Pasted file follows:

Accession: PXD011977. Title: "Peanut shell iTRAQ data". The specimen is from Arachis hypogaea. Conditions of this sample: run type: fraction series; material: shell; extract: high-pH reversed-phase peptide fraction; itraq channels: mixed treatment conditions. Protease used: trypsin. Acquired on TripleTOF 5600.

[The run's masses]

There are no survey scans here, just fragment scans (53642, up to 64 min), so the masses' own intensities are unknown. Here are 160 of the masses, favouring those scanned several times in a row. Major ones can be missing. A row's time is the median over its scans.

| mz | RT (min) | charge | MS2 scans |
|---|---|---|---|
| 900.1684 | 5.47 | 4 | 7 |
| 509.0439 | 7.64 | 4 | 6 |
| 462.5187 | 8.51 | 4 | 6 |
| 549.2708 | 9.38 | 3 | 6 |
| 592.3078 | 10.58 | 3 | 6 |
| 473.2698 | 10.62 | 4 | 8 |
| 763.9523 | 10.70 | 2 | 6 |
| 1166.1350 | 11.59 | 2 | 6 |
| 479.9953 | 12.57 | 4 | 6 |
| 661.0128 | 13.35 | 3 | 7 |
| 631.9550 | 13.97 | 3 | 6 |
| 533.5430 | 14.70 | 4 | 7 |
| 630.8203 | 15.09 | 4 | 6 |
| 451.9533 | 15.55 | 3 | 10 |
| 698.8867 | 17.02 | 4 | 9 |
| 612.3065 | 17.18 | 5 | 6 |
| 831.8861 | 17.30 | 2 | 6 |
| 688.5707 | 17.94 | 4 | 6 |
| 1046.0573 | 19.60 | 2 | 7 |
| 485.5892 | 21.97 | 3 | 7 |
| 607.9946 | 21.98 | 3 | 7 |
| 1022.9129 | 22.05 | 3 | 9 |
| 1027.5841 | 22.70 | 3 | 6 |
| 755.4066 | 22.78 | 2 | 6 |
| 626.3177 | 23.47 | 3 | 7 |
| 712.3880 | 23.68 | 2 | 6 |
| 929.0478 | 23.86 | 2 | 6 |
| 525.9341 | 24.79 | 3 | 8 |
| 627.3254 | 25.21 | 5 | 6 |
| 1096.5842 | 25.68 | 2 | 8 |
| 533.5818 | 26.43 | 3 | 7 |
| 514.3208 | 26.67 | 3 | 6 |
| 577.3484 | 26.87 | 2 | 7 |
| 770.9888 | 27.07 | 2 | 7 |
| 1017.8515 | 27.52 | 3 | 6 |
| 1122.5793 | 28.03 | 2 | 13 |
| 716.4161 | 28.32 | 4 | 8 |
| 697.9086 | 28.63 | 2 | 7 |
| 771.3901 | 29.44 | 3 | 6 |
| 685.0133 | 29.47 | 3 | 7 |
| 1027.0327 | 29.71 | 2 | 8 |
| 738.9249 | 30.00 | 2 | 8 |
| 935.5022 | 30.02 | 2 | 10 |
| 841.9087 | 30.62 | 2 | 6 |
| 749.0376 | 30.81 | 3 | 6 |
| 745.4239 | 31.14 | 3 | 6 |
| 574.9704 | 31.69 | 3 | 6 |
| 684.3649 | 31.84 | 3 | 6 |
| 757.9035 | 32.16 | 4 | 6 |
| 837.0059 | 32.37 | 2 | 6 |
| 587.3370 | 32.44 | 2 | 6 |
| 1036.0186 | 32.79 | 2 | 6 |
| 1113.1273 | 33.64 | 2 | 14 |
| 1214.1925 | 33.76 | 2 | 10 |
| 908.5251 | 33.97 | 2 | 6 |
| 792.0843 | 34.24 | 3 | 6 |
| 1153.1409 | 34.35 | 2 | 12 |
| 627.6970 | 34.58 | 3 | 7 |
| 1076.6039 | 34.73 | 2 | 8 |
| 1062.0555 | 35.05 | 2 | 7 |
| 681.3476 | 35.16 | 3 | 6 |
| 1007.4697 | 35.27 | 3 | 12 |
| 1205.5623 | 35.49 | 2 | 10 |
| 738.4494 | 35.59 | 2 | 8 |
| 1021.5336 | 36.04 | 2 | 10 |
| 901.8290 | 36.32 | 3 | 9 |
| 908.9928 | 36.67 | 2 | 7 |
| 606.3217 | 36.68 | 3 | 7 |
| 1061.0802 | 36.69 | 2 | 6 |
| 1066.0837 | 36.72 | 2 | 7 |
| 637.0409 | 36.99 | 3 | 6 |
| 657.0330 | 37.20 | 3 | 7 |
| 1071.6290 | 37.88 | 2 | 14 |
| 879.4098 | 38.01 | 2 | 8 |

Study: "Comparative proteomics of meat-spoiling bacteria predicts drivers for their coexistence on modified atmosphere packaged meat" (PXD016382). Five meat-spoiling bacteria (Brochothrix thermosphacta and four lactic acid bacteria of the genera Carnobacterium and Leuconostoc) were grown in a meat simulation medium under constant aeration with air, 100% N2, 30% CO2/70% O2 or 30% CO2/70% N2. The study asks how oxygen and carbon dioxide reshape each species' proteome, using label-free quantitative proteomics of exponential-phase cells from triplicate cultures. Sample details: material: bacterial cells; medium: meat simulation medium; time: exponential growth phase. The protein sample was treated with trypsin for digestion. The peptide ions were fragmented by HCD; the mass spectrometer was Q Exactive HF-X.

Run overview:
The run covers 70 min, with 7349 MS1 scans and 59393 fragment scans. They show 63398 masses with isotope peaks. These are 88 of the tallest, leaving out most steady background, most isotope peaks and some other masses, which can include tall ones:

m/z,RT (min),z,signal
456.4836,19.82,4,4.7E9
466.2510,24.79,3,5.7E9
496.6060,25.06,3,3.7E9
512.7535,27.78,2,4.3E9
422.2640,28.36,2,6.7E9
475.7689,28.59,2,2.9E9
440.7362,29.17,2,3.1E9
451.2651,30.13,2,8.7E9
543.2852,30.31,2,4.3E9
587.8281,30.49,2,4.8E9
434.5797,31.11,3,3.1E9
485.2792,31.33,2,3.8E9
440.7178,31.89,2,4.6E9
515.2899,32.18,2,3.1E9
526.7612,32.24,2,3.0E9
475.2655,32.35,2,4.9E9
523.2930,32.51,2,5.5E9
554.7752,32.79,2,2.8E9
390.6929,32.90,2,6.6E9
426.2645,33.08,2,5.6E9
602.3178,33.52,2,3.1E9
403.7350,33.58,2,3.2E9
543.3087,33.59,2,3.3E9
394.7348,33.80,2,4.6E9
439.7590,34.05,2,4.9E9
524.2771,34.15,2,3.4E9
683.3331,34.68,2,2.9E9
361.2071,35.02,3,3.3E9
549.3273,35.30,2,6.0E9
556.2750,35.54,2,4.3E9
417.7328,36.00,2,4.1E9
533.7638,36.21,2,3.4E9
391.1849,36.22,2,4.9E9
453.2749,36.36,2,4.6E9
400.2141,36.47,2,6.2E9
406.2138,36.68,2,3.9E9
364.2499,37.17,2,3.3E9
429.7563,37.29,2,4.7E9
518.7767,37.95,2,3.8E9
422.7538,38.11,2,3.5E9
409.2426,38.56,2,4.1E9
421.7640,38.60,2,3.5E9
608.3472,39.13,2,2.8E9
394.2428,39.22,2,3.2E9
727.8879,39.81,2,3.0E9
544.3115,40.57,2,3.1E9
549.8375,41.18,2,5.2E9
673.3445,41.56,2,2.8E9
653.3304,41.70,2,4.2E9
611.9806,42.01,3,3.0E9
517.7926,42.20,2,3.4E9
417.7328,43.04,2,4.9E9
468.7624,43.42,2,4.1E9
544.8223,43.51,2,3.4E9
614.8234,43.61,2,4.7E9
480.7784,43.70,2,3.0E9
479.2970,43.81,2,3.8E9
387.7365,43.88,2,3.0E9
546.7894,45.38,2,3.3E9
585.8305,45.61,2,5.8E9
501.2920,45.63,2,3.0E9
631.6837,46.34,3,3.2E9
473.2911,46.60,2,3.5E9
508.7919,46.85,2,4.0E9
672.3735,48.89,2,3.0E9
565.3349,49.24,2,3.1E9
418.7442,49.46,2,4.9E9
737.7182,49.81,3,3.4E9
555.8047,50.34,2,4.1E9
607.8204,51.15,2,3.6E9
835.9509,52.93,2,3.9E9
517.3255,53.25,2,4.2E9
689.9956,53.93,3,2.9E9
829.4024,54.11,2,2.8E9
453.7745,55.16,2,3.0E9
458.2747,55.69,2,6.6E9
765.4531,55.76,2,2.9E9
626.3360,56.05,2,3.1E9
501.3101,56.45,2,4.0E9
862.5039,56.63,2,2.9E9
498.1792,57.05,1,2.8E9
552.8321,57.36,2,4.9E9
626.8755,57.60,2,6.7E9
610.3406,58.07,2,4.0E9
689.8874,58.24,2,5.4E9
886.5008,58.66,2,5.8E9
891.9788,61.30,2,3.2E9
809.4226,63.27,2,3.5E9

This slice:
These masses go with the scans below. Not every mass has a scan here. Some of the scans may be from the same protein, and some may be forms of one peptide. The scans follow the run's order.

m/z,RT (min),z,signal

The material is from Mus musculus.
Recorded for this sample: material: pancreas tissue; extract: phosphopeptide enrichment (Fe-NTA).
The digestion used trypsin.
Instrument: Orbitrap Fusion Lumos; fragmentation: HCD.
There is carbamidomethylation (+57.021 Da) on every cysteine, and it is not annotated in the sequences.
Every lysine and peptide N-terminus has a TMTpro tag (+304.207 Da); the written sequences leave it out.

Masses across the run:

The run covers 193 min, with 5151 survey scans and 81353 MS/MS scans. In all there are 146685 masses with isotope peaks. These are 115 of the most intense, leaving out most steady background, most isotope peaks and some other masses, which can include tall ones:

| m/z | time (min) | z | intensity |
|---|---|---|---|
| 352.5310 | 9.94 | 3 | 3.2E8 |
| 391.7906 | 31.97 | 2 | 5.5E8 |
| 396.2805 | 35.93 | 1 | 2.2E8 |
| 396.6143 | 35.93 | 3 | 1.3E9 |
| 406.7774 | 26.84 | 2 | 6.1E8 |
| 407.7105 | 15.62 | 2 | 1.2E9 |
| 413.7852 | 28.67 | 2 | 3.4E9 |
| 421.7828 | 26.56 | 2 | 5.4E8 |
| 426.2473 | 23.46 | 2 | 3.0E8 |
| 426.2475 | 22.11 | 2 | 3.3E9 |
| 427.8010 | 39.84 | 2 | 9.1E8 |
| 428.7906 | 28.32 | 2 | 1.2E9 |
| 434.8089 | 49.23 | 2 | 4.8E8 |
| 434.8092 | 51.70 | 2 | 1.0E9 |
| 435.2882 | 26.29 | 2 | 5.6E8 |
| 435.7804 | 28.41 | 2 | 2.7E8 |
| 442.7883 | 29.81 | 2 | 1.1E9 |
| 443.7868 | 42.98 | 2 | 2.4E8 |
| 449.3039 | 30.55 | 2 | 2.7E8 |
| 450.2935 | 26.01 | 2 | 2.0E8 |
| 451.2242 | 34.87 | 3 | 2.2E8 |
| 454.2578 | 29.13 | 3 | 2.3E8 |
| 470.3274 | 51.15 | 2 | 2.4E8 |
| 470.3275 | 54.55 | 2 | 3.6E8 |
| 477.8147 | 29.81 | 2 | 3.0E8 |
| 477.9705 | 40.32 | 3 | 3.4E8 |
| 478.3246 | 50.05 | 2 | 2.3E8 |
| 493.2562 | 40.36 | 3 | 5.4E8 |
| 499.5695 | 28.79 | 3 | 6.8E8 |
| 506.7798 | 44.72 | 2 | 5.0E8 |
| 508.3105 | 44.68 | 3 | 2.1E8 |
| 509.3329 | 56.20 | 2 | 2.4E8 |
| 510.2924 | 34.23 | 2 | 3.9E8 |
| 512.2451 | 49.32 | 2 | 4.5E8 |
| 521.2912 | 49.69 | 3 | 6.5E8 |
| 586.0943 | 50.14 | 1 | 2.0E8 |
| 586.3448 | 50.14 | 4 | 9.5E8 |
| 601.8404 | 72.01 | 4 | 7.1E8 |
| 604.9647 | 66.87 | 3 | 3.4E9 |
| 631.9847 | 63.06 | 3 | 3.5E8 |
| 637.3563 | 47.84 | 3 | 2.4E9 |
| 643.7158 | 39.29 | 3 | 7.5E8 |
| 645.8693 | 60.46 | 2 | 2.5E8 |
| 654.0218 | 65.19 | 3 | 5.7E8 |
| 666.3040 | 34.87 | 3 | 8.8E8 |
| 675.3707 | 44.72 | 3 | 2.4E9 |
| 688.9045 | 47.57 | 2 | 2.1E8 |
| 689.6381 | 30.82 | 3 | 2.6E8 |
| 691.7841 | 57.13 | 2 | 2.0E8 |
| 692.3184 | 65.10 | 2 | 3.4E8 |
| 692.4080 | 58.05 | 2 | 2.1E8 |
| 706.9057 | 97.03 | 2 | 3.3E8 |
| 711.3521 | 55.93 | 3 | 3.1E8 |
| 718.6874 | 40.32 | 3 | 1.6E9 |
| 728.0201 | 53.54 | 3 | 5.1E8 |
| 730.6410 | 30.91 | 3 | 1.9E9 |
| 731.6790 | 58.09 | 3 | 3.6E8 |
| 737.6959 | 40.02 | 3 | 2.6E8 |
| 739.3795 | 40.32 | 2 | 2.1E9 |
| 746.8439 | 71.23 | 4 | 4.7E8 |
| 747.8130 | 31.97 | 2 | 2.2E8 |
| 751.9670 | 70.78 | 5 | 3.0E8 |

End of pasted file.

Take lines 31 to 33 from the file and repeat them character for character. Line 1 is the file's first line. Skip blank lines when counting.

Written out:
| 712.3880 | 23.68 | 2 | 6 |
| 929.0478 | 23.86 | 2 | 6 |
| 525.9341 | 24.79 | 3 | 8 |